Quite sad that you could use this particular form for the vertical studies and you opt for the horizontal…
Scientists simulated a sea slug to study decision making. Then it got addicted to drugs
Stripped of any fancy circuitry and complex layers of higher-order thinking, the nervous system is little more than a calculator for making smart choices. Food is good, but what if it’s toxic? Empty calories won’t give you energy, but what if they’re satisfying?
To better study how a rudimentary brain deals with decisions between competing interests, University of Illinois researchers digitally reproduced one of nature’s simplest nervous structures – that of the predatory sea slug, Pleurobranchaea californica.
Then they got it high.
University of Illinois neuroscientist Ekaterina Gribkova is the researcher behind the cyerbslug program’s most recent development.
Based on existing software developed to study behavioral motivation on a fundamental level, Gribkova’s new version is designed with addiction in mind.
The artificial test subject was dubbed ASIMOV, after the renowned sci-fi author who wrote a novel or two featuring robots. (And because scientists are addicted to acronyms, it also stands for Algorithm of Selectivity by Incentive, Motivation and Optimised Valuation.)
Not unlike the cyberslug’s existing artificial nervous system, ASIMOV’s network of artificial nerves allow it to evaluate when and what to eat based on past experience.
This time, the program has software that represents an experience of reward. It can actually like what it eats.
“We wanted to actually recreate addiction in this organism,” says Gribkova, who is the lead author of a study analysing ASIMOV’s foraging behaviour.
“And this is the simplest way we could do it.”
Working with fellow researchers Marianne Catanho from the University of California, San Diego, and Rhanor Gillette from the University of Illinois, Gribkova switched her pet slug’s hedonistic setting to high, forcing it to limit hunger while seeking pleasure.
ASIMOV quickly learned to gobble up nutritious goodies while leaving any noxious nasties to one side. In times of extreme hunger, it would eat whatever it could get its hands on.
But the real test came when a third choice was included – a treat that had no nutritional value, which they called the ‘drug’.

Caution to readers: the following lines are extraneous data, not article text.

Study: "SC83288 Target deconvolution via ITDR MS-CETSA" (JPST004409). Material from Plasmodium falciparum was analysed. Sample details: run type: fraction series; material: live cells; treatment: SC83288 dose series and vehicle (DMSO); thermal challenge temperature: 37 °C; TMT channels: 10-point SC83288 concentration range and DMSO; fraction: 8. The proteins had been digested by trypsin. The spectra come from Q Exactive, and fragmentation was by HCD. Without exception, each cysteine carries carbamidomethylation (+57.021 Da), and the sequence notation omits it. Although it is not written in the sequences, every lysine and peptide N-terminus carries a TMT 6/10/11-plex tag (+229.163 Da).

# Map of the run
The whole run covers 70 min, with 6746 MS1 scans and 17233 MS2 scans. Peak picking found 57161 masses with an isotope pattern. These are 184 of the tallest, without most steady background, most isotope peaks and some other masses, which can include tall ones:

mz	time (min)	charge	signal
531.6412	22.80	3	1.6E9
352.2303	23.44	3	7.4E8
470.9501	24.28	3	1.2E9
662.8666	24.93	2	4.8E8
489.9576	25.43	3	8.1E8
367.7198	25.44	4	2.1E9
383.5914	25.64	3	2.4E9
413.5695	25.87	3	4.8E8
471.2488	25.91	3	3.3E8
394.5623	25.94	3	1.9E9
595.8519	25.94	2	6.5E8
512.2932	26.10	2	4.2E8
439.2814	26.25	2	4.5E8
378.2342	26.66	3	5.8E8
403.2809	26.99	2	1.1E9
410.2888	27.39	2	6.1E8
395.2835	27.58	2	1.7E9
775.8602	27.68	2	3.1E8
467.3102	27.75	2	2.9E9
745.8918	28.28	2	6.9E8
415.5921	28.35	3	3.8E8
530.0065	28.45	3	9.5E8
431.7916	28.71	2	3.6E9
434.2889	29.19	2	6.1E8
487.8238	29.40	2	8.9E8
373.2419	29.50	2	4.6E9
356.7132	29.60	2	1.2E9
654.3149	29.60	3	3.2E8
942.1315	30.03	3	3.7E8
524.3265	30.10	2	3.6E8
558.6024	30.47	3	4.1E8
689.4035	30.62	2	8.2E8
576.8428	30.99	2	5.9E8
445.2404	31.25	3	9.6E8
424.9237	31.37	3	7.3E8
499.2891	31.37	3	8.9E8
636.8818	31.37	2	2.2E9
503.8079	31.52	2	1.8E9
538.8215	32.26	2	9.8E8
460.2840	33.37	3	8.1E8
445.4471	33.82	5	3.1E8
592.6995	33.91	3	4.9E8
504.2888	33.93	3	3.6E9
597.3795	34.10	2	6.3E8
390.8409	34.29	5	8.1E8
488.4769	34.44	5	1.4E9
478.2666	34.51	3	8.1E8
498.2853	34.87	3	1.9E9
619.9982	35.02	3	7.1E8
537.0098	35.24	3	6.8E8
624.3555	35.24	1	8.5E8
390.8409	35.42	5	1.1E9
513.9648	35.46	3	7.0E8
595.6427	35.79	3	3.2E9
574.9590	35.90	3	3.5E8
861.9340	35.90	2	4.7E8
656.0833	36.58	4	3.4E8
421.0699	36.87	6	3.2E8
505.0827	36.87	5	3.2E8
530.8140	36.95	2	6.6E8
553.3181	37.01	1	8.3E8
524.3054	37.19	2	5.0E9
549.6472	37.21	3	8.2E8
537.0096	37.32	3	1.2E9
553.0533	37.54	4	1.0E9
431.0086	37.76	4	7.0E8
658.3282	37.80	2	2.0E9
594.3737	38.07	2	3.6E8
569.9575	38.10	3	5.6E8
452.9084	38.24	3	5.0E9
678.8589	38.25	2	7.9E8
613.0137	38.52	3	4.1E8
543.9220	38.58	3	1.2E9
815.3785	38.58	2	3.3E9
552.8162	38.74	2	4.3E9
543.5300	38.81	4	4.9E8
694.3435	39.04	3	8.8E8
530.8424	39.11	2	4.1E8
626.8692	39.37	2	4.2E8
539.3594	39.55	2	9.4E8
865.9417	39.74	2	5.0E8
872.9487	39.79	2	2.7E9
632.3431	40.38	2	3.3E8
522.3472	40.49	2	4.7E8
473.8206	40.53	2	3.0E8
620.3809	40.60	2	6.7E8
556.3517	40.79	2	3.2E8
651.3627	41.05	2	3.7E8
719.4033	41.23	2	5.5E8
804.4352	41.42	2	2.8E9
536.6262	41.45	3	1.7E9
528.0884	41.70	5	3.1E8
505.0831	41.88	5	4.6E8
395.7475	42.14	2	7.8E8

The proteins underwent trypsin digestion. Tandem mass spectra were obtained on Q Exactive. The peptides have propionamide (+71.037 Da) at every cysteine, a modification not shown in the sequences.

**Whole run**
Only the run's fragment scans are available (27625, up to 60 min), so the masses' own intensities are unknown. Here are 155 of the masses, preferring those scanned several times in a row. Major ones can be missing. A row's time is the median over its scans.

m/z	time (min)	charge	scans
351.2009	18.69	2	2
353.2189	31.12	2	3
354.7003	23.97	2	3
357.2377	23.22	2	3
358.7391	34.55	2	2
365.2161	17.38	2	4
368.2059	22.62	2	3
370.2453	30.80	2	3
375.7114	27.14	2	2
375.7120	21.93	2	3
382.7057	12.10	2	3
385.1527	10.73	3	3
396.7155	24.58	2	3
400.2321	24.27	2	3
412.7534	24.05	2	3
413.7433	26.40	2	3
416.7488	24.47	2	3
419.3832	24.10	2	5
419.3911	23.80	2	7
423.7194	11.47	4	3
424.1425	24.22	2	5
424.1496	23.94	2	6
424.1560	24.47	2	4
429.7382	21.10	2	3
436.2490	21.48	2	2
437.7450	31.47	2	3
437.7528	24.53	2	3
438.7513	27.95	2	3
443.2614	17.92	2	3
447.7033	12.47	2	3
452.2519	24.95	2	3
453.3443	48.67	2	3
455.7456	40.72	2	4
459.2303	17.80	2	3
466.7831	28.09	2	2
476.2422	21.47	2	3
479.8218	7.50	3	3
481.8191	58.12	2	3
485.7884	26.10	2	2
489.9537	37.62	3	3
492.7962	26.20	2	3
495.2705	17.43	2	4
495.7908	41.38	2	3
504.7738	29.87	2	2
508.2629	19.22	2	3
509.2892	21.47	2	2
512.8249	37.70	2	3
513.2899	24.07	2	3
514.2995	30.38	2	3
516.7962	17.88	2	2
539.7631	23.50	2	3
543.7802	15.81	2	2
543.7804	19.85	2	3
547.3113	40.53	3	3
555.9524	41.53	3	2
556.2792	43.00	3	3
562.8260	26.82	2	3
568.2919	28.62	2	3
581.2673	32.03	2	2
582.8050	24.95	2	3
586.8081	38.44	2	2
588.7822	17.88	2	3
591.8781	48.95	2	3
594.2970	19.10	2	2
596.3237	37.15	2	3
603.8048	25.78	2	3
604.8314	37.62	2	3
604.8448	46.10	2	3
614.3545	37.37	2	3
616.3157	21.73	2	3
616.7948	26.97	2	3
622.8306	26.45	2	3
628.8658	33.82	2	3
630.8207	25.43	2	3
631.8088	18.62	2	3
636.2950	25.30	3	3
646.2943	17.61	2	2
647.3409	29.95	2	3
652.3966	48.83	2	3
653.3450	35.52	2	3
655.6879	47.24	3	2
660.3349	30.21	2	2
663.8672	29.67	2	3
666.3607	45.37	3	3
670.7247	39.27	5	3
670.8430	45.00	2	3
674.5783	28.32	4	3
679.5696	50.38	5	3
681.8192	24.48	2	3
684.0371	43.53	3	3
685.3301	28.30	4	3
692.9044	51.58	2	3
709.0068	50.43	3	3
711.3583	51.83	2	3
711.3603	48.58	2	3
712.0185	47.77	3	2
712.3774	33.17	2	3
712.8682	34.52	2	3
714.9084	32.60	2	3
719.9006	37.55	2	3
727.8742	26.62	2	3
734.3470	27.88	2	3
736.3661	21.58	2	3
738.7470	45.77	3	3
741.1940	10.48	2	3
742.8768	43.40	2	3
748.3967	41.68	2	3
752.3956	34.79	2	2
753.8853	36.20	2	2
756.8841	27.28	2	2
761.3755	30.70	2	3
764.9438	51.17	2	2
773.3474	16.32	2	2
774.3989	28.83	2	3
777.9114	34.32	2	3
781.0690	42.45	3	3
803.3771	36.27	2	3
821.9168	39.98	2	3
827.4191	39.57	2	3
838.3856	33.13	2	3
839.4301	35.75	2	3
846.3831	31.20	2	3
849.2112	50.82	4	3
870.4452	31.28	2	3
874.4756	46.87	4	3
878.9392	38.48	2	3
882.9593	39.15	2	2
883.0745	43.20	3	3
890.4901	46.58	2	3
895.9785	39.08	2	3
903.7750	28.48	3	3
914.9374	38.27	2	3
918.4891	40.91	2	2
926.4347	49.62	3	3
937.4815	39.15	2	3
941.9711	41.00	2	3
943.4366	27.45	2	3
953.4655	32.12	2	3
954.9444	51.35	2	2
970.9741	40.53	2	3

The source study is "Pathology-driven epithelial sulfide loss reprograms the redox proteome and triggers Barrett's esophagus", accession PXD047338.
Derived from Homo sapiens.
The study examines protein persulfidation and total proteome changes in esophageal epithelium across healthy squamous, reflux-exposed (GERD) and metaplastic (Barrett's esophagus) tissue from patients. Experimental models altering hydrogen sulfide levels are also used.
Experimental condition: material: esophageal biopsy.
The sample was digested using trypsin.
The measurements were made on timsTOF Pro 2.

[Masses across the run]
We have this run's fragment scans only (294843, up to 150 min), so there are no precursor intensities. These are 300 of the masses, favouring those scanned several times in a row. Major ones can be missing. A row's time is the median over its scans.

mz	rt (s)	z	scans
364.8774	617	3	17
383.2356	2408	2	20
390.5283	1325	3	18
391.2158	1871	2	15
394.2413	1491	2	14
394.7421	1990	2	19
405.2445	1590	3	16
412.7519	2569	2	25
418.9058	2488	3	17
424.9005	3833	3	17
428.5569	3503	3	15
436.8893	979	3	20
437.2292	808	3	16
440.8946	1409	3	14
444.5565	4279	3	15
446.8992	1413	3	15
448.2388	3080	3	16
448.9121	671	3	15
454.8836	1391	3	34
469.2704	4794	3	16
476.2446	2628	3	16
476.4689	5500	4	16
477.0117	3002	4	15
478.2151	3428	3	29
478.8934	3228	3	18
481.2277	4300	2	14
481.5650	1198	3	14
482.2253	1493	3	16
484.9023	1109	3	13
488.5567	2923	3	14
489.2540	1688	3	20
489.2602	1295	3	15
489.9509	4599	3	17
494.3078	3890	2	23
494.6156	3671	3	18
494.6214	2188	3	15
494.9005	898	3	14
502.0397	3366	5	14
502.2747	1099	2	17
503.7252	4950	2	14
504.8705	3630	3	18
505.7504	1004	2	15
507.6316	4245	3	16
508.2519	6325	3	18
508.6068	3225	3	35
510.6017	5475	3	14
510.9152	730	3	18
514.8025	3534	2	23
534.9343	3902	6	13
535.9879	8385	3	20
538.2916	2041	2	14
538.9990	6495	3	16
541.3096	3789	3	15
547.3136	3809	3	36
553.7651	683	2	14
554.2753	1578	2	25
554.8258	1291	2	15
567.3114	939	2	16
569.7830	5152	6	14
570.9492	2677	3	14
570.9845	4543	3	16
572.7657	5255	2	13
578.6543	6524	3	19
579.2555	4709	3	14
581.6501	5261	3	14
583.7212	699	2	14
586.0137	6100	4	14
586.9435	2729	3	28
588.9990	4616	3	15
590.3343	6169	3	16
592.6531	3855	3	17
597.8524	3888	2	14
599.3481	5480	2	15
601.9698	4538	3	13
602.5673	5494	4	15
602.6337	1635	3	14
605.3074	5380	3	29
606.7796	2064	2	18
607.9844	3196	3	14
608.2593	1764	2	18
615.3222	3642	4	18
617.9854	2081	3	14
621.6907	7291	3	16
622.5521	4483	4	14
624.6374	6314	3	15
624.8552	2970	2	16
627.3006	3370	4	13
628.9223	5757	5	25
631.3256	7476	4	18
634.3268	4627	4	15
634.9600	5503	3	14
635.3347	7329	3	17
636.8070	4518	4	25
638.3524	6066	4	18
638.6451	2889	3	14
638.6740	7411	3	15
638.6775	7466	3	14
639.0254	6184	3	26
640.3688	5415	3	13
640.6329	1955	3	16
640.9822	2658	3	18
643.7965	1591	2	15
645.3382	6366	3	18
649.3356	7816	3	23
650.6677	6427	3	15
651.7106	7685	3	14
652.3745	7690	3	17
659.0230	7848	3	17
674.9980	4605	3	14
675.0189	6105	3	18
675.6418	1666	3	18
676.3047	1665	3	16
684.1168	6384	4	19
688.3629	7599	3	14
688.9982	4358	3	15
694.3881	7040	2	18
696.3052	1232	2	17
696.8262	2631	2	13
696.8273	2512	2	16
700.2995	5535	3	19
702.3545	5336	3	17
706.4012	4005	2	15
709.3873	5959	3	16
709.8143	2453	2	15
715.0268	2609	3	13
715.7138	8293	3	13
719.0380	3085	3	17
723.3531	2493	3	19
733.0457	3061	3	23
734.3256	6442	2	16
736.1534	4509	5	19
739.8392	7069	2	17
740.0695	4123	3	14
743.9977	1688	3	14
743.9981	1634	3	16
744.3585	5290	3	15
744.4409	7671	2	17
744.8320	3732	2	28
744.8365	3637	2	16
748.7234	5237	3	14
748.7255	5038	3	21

This new ‘drug’ option was designed to tick ASIMOV’s life goals of fullness and joy, but only to a degree. Every time the slug indulged, its reward was a little less pleasurable.
“Just like when you drink coffee every day, you get used to the effects, which lessen over time,” says Gribkova.
The slug’s ability to neurologically adapt – what’s referred to as homeostatic plasticity – soon caused the poor digital creature to crave more of its fleeting high, causing it to eventually seek the ‘drug’ all the time, to the exclusion of food.
“ASIMOV started going into withdrawal, which made it seek out the drug again as fast as it could because the periods during which a reward experience last were getting shorter and shorter,” says Gillette.
The researchers kindly sent ASIMOV into cyberslug rehab. Without the digital drug in its pen, the program proceeded to get clean and regain its previous sensitivity to the substance’s effects.
None of the addictive responses are in any way surprising, given we see them frequently in a diverse array of animals, not least ourselves.
But having a tested digital model to play with offers a practical and ethical tool to study the evolution of complex nervous systems.
Given the challenges of studying addiction in humans, having a solid starting place in systems like ASIMOV might one day provide insights into novel treatments or new kinds of therapy.
“By watching how this brain makes sense of its environment, we expect to learn more about how real-world brains work,” says Gillette.
This research was published in Scientific Reports.